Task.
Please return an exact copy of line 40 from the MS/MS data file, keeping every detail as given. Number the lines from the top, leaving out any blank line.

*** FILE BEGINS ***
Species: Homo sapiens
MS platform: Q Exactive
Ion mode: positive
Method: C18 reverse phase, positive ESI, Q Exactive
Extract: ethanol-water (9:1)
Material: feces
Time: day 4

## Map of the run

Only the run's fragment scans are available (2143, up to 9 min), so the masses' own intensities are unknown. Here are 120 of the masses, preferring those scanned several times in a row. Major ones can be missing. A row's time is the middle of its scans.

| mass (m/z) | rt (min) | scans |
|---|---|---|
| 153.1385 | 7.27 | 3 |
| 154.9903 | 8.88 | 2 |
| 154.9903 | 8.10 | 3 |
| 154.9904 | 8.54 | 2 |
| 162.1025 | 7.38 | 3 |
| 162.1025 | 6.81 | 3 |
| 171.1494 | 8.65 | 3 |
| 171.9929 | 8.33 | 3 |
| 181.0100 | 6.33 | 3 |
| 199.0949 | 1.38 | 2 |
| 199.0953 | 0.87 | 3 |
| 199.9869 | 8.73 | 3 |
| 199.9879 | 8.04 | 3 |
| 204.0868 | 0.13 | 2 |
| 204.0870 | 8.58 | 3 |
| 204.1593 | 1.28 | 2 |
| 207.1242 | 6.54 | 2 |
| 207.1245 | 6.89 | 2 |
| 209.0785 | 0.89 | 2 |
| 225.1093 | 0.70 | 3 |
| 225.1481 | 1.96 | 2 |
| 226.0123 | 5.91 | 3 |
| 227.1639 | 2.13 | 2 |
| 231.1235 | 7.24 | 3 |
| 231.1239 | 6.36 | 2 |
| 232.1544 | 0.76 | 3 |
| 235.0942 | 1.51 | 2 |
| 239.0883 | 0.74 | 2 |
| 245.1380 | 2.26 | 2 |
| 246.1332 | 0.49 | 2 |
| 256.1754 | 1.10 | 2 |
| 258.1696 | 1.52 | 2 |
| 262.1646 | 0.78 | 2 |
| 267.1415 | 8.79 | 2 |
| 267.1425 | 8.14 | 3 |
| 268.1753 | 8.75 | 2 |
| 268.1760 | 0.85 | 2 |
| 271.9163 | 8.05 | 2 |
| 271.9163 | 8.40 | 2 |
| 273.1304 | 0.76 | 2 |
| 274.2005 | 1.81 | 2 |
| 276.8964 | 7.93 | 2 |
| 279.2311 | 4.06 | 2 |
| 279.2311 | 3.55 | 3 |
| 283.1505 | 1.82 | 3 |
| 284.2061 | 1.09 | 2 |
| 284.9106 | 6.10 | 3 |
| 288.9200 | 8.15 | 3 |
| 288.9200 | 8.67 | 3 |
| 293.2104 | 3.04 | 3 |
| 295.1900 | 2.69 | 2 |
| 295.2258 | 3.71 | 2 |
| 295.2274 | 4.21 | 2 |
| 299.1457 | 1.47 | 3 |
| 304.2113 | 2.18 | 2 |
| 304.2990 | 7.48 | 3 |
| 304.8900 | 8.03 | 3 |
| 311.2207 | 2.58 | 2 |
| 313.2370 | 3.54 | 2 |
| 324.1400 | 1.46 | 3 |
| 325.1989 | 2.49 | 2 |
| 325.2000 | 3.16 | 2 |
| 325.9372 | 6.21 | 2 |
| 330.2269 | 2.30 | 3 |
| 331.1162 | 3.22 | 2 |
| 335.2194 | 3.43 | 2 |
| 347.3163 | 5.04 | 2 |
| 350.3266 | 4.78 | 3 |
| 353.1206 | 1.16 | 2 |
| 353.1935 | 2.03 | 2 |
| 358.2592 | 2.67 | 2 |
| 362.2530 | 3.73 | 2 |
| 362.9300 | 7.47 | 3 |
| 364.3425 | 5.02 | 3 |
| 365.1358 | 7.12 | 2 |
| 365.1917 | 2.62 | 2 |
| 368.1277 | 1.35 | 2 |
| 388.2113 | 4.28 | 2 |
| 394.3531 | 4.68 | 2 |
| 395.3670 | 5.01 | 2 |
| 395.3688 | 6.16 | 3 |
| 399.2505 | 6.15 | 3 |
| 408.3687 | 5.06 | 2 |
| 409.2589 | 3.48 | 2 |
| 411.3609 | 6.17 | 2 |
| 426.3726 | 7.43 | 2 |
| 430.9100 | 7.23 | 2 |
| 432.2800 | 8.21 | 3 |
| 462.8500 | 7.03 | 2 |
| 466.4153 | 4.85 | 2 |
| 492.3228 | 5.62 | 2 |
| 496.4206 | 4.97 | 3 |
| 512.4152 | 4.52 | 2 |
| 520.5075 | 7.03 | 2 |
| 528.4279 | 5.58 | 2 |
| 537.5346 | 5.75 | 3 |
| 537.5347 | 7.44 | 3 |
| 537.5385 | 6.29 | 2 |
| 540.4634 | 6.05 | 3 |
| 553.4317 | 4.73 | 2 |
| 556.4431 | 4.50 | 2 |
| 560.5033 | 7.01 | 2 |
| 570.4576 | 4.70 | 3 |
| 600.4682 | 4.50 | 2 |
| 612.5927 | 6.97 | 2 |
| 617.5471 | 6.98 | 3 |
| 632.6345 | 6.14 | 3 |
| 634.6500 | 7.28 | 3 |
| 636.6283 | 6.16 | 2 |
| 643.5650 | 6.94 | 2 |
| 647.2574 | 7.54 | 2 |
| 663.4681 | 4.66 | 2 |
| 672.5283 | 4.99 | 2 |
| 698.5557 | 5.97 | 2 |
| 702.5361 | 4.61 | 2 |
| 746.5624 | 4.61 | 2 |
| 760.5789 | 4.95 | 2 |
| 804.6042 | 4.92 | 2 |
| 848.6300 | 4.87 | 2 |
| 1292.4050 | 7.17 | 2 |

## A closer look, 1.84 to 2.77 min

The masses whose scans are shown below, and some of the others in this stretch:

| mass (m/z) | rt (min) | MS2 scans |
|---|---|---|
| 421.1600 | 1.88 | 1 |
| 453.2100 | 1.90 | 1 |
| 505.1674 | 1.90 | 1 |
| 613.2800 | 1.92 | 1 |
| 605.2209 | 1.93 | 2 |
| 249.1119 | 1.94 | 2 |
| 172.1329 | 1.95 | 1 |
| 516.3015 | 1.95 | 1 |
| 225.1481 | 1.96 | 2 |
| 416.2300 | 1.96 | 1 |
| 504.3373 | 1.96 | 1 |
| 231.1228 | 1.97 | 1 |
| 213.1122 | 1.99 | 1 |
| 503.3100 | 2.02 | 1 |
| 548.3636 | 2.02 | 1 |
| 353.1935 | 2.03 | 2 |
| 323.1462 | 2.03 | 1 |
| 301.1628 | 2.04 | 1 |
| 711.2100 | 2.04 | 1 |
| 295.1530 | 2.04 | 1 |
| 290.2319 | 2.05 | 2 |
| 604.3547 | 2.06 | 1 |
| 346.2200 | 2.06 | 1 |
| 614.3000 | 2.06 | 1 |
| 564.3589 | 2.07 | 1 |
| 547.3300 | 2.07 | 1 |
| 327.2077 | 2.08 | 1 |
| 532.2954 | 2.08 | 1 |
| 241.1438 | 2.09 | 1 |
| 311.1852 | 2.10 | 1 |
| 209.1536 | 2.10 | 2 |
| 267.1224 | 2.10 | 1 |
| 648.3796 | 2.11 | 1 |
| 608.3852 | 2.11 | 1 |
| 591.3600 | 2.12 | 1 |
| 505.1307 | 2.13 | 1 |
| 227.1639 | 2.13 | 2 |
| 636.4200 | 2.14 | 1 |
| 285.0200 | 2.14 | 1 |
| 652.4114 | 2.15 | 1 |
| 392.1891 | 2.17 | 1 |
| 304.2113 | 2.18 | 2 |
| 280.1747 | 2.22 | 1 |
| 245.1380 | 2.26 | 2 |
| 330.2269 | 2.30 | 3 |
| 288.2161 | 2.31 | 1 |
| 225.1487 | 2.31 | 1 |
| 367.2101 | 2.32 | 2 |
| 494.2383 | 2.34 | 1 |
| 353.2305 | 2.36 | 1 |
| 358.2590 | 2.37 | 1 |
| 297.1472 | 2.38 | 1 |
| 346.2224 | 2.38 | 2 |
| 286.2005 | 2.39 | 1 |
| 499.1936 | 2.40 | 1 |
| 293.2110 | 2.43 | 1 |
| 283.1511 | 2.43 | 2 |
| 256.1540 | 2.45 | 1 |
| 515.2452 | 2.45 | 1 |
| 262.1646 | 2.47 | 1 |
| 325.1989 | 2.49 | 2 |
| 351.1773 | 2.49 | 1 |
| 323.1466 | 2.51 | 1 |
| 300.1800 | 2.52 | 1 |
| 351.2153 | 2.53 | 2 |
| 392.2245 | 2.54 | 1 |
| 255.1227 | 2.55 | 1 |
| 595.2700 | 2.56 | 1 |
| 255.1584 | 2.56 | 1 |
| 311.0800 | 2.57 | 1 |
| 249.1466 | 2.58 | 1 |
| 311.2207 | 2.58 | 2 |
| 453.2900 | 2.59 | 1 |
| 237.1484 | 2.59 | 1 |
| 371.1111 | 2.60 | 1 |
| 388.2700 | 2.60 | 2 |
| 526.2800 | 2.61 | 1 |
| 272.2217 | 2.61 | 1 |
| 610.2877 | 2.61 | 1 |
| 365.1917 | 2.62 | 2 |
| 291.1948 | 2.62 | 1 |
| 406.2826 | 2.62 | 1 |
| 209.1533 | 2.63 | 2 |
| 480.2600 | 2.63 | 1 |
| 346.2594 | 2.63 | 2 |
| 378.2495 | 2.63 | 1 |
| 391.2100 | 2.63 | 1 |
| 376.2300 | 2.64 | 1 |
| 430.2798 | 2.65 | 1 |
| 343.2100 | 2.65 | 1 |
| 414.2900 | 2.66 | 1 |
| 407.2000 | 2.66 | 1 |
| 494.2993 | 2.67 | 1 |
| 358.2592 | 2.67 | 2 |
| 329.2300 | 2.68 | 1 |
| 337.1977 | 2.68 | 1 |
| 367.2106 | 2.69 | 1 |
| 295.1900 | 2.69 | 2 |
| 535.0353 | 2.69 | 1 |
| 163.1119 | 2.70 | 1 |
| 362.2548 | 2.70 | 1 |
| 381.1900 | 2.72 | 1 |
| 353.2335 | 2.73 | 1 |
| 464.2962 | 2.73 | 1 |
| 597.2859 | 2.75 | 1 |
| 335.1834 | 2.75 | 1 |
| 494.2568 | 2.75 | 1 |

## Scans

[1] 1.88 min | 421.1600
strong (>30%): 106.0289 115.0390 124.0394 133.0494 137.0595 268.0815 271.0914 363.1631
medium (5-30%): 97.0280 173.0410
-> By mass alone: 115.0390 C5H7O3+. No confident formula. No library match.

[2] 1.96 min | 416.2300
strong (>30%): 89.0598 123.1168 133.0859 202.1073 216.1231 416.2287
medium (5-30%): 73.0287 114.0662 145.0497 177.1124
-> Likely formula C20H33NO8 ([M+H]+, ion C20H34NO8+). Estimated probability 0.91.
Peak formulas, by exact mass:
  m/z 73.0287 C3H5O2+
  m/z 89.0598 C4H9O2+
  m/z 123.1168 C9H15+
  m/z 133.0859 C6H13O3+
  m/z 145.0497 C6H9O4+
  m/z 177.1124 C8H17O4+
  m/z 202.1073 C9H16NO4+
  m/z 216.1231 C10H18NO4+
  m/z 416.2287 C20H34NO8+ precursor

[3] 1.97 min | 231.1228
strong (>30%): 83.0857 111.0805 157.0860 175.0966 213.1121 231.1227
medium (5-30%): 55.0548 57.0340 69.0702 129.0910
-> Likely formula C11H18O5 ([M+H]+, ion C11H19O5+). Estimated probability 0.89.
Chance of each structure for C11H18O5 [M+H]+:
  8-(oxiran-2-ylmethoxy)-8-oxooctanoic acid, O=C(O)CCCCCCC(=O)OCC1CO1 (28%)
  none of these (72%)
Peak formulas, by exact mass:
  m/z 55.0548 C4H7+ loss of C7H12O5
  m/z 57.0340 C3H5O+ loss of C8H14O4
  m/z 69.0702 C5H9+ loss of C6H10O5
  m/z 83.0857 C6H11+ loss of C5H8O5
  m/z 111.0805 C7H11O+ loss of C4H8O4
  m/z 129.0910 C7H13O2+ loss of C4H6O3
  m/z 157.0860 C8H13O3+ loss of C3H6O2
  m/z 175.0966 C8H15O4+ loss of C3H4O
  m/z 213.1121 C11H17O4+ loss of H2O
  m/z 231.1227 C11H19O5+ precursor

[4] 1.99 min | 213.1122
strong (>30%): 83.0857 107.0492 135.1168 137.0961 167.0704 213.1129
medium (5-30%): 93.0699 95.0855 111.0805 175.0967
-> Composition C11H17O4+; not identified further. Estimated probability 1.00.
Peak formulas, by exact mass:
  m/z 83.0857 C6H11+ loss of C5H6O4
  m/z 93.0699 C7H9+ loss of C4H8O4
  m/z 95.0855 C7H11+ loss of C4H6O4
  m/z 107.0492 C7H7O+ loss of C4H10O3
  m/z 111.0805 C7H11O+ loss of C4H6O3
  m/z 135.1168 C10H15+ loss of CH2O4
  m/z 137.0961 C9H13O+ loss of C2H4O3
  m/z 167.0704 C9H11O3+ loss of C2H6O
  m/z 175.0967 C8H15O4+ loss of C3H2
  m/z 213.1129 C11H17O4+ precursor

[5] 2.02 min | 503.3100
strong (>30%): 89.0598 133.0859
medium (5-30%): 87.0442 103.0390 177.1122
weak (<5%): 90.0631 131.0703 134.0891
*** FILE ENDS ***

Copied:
| 245.1380 | 2.26 | 2 |